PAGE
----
A review in Journal of Resistance Studies, Volume 1, number 2, 2015, pp. 201-202
pdf of review
Normally, violence and nonviolence are seen as separate modes of action. However, they can be used along with each other, as a form of “hybrid warfare.” When used for aggressive purposes, this poses a novel challenge to advocates of nonviolent action.
This topic is addressed by Maciej Bartkowski in his valuable study of Russian hybrid warfare. In pursuing its war against Ukraine, in the Crimea and the Donbas region in eastern Ukraine, the Russian government has used a variety of techniques, including troops in disguise, propaganda, and civilians supported by the state. The civilians engage in sit-ins, occupations and protective accompaniment of troops. The government has learned that Ukrainian troops are reluctant to attack civilians and, if they do, their actions can be used to justify Russian military intervention. Many Ukrainian troops have defected or deserted.
This 27-page paper is valuable enough for its account of Russian hybrid warfare. It goes beyond this by offering a response: civilian-based defence, which involves organised actions by civilians to resist aggression, including ostracism of invading troops, documenting of attacks, sabotaging equipment and ensuring social support systems (food, shelter, etc.), all the while refraining from using violence. If nonviolent defenders are attacked, this undermines the credibility of the attackers, leading to defections and an erosion of popular support for aggression.
Bartkowski provides an informed review of the literature on nonviolent civilian defence, which can also be called social defence or defence by civil resistance, among other names. Just as importantly, he reviews initiatives in the Baltic states of Latvia, Lithuania and Estonia, which adopted policies in support of civilian defence prior to the collapse of the Soviet Union. He notes that the subsequent incorporation of these states into NATO undermined commitment to civilian defence.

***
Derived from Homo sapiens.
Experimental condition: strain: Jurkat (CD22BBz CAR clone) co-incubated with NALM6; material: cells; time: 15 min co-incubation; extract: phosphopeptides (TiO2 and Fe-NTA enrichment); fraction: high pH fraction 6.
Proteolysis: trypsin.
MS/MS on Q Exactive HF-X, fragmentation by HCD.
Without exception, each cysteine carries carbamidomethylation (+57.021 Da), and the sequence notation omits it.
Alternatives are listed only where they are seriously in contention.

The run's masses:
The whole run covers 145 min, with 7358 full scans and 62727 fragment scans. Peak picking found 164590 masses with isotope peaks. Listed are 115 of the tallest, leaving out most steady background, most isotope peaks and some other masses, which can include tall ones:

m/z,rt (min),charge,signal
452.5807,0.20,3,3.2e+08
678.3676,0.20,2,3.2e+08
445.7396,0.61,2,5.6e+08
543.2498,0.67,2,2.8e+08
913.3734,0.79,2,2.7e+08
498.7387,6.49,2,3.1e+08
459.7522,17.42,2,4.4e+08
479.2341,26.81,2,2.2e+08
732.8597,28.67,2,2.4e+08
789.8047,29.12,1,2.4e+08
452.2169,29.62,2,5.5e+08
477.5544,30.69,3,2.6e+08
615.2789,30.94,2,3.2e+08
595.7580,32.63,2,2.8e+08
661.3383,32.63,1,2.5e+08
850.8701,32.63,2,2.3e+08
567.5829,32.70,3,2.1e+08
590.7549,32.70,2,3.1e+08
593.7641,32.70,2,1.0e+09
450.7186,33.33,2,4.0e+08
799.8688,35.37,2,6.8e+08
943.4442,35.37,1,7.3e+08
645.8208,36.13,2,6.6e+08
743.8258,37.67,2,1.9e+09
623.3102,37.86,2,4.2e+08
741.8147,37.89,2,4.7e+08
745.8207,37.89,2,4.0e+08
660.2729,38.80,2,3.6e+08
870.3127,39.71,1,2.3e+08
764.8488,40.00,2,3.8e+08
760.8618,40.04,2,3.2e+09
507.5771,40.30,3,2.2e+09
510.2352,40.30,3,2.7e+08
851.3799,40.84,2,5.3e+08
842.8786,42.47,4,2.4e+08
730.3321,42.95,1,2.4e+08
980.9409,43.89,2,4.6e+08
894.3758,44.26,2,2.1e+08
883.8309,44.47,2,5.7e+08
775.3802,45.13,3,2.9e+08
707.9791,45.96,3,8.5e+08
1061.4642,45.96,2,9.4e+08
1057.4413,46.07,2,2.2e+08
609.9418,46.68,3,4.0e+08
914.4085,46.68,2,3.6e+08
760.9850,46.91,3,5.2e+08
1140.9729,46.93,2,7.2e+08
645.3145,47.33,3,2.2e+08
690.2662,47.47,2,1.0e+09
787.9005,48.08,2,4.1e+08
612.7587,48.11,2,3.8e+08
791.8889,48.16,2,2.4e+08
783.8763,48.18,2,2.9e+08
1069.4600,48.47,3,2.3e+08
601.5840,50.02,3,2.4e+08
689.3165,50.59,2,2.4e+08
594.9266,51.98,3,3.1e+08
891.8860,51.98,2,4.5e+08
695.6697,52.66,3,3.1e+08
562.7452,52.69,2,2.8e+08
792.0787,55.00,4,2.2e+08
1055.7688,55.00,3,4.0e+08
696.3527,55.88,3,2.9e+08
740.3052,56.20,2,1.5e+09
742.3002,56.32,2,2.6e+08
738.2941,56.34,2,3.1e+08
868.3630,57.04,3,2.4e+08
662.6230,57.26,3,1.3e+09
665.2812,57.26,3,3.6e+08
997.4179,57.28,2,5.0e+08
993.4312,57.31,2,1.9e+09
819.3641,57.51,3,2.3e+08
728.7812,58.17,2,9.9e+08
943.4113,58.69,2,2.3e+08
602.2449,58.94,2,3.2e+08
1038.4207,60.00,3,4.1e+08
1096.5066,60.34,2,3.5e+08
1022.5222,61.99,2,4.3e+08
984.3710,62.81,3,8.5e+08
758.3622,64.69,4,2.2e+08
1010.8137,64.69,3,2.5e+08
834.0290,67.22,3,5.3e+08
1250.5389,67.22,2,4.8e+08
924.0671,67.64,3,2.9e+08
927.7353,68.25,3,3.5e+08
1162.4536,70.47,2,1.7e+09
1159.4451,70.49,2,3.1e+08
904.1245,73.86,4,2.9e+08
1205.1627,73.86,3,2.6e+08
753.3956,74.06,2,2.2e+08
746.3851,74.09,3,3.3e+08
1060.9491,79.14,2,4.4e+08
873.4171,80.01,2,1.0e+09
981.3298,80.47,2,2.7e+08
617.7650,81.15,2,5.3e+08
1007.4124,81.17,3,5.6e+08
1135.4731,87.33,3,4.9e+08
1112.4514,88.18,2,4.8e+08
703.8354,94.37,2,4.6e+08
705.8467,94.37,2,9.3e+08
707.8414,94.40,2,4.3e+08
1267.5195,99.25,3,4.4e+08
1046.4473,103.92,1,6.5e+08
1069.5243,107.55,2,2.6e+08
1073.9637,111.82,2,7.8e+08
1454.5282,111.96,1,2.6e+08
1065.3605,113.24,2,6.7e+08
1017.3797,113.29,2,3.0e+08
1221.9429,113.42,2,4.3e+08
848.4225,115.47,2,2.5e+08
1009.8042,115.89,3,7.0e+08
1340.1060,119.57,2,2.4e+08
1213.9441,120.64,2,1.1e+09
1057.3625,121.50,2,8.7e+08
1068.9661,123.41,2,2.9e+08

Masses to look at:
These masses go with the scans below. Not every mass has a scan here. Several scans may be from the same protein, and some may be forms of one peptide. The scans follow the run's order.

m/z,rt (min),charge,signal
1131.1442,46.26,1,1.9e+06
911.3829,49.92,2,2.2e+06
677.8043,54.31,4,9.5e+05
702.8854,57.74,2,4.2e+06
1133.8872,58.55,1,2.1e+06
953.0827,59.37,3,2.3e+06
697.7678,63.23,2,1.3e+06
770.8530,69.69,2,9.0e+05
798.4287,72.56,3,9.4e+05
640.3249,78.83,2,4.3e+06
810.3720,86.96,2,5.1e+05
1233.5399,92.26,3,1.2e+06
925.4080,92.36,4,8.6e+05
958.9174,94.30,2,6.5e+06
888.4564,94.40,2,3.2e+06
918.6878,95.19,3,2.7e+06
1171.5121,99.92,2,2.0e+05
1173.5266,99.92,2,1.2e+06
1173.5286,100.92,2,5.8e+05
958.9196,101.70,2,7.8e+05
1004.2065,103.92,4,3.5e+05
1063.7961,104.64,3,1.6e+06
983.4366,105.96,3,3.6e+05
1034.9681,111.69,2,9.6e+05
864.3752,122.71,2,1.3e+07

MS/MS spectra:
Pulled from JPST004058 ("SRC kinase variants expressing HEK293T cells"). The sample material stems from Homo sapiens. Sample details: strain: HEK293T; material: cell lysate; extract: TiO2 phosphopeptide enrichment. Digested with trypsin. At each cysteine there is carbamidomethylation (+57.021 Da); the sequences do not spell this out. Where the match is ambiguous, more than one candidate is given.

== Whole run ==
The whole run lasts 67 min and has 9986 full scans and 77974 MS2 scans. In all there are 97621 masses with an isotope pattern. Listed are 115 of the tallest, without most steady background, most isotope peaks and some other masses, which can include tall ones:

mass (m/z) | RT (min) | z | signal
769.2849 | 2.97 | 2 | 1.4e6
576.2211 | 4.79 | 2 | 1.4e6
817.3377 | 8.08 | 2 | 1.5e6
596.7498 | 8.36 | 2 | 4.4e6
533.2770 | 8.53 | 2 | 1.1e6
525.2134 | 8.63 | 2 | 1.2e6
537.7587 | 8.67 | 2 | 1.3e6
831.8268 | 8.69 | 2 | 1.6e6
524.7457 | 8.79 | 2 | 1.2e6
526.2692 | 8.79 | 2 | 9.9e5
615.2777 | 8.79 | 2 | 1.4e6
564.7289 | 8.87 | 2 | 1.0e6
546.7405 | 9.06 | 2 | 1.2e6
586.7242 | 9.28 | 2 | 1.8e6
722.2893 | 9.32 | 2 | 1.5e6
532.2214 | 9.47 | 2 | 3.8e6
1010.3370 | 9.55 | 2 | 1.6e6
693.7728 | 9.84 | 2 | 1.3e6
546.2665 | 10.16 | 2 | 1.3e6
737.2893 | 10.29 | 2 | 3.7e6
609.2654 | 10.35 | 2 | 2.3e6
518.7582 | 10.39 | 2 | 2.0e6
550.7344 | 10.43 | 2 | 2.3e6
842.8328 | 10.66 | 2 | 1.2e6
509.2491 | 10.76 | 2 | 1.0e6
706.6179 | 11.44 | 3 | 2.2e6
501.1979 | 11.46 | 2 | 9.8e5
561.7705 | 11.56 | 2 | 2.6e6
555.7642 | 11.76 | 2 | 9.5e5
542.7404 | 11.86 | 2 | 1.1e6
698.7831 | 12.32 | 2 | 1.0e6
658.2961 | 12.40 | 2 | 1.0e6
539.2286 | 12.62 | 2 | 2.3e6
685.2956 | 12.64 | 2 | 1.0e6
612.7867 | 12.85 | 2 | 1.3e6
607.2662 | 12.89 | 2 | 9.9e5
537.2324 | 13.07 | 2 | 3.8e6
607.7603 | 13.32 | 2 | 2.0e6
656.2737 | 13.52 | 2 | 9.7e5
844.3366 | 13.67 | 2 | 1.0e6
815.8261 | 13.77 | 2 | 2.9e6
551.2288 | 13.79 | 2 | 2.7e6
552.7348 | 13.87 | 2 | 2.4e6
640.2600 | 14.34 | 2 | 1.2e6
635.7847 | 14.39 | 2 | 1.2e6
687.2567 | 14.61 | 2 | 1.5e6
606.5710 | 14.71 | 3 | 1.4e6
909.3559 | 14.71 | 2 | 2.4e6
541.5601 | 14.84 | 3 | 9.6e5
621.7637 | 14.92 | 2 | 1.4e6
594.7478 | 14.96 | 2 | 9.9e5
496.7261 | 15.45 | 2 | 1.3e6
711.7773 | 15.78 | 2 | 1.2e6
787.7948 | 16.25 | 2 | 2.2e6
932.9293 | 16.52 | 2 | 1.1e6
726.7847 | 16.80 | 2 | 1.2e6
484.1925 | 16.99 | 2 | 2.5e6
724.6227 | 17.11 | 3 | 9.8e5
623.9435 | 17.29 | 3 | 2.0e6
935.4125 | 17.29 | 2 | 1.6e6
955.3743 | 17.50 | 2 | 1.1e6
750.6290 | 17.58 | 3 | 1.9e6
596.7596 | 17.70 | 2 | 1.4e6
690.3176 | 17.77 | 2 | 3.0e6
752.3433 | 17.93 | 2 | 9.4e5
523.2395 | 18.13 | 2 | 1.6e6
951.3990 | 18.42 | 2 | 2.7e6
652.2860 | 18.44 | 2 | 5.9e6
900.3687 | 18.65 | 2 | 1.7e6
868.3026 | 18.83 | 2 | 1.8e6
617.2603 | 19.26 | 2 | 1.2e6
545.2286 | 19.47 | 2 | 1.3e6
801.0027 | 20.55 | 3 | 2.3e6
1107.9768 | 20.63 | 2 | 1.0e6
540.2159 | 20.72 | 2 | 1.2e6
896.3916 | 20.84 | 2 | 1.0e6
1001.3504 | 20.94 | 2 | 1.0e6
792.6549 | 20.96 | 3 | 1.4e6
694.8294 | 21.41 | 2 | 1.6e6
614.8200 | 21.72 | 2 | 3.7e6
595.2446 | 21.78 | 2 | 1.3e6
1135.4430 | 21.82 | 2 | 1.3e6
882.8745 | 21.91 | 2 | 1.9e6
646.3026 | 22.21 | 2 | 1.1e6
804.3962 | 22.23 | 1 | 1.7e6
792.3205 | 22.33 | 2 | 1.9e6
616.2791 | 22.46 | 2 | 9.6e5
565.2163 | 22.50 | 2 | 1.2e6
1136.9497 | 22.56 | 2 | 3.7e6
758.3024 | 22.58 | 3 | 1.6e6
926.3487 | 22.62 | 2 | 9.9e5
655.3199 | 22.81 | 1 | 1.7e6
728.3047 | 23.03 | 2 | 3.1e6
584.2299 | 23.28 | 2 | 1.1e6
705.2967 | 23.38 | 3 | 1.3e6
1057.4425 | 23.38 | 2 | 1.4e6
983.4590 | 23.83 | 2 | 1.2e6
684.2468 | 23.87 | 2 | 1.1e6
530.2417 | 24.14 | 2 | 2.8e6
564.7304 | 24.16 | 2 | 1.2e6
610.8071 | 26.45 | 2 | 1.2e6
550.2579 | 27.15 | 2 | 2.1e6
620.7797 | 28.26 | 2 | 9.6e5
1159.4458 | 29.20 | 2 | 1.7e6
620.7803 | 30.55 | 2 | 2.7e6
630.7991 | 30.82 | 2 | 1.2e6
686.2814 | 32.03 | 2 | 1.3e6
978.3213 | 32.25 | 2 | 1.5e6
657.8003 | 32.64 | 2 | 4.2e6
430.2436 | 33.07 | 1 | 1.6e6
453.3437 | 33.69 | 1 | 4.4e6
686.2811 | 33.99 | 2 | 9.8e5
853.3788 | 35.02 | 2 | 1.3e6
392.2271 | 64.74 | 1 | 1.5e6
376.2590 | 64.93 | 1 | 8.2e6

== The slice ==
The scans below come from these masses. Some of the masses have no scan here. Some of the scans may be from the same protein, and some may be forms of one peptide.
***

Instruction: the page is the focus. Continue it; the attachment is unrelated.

From Bartkowski’s perspective, nonviolent defence is an obvious alternative to military defence in circumstances such as the Crimean struggle, yet it has been almost entirely overlooked by Western strategic planners. This is despite the wide recognition of nonviolent strategies for challenging repressive regimes.
The paper is especially good in providing concrete examples of Russian hybrid warfare methods and of nonviolent actions and planning, including Danish resistance to the Nazis and recent initiatives for nonviolent defence in Lithuania. It is well written and referenced.
While Bartkowski presents a strong case for supporting nonviolent civilian defence, and gives many examples of what governments could do, he does not examine strategies for activists to move in this direction in the face of the continuing lack of interest by most governments. It can be argued that because nonviolent defence empowers the citizenry, it is a threat to government power, so leaders are more comfortable in continuing to rely on military methods. In other words, they intuitively make judgements about modes of defence less on the basis of effectiveness and more on the basis of compatibility with existing power structures. Therefore, moves towards nonviolent alternatives may have to come from grassroots movements.
Despite a lack of attention to strategy, this paper deserves to be read for its insightful analysis of Russian hybrid warfare - which may be a model for the future - and for showing the value of organised nonviolent action as a way of resisting it. The topics Bartkowski addresses deserve more attention from resistance scholars and activists.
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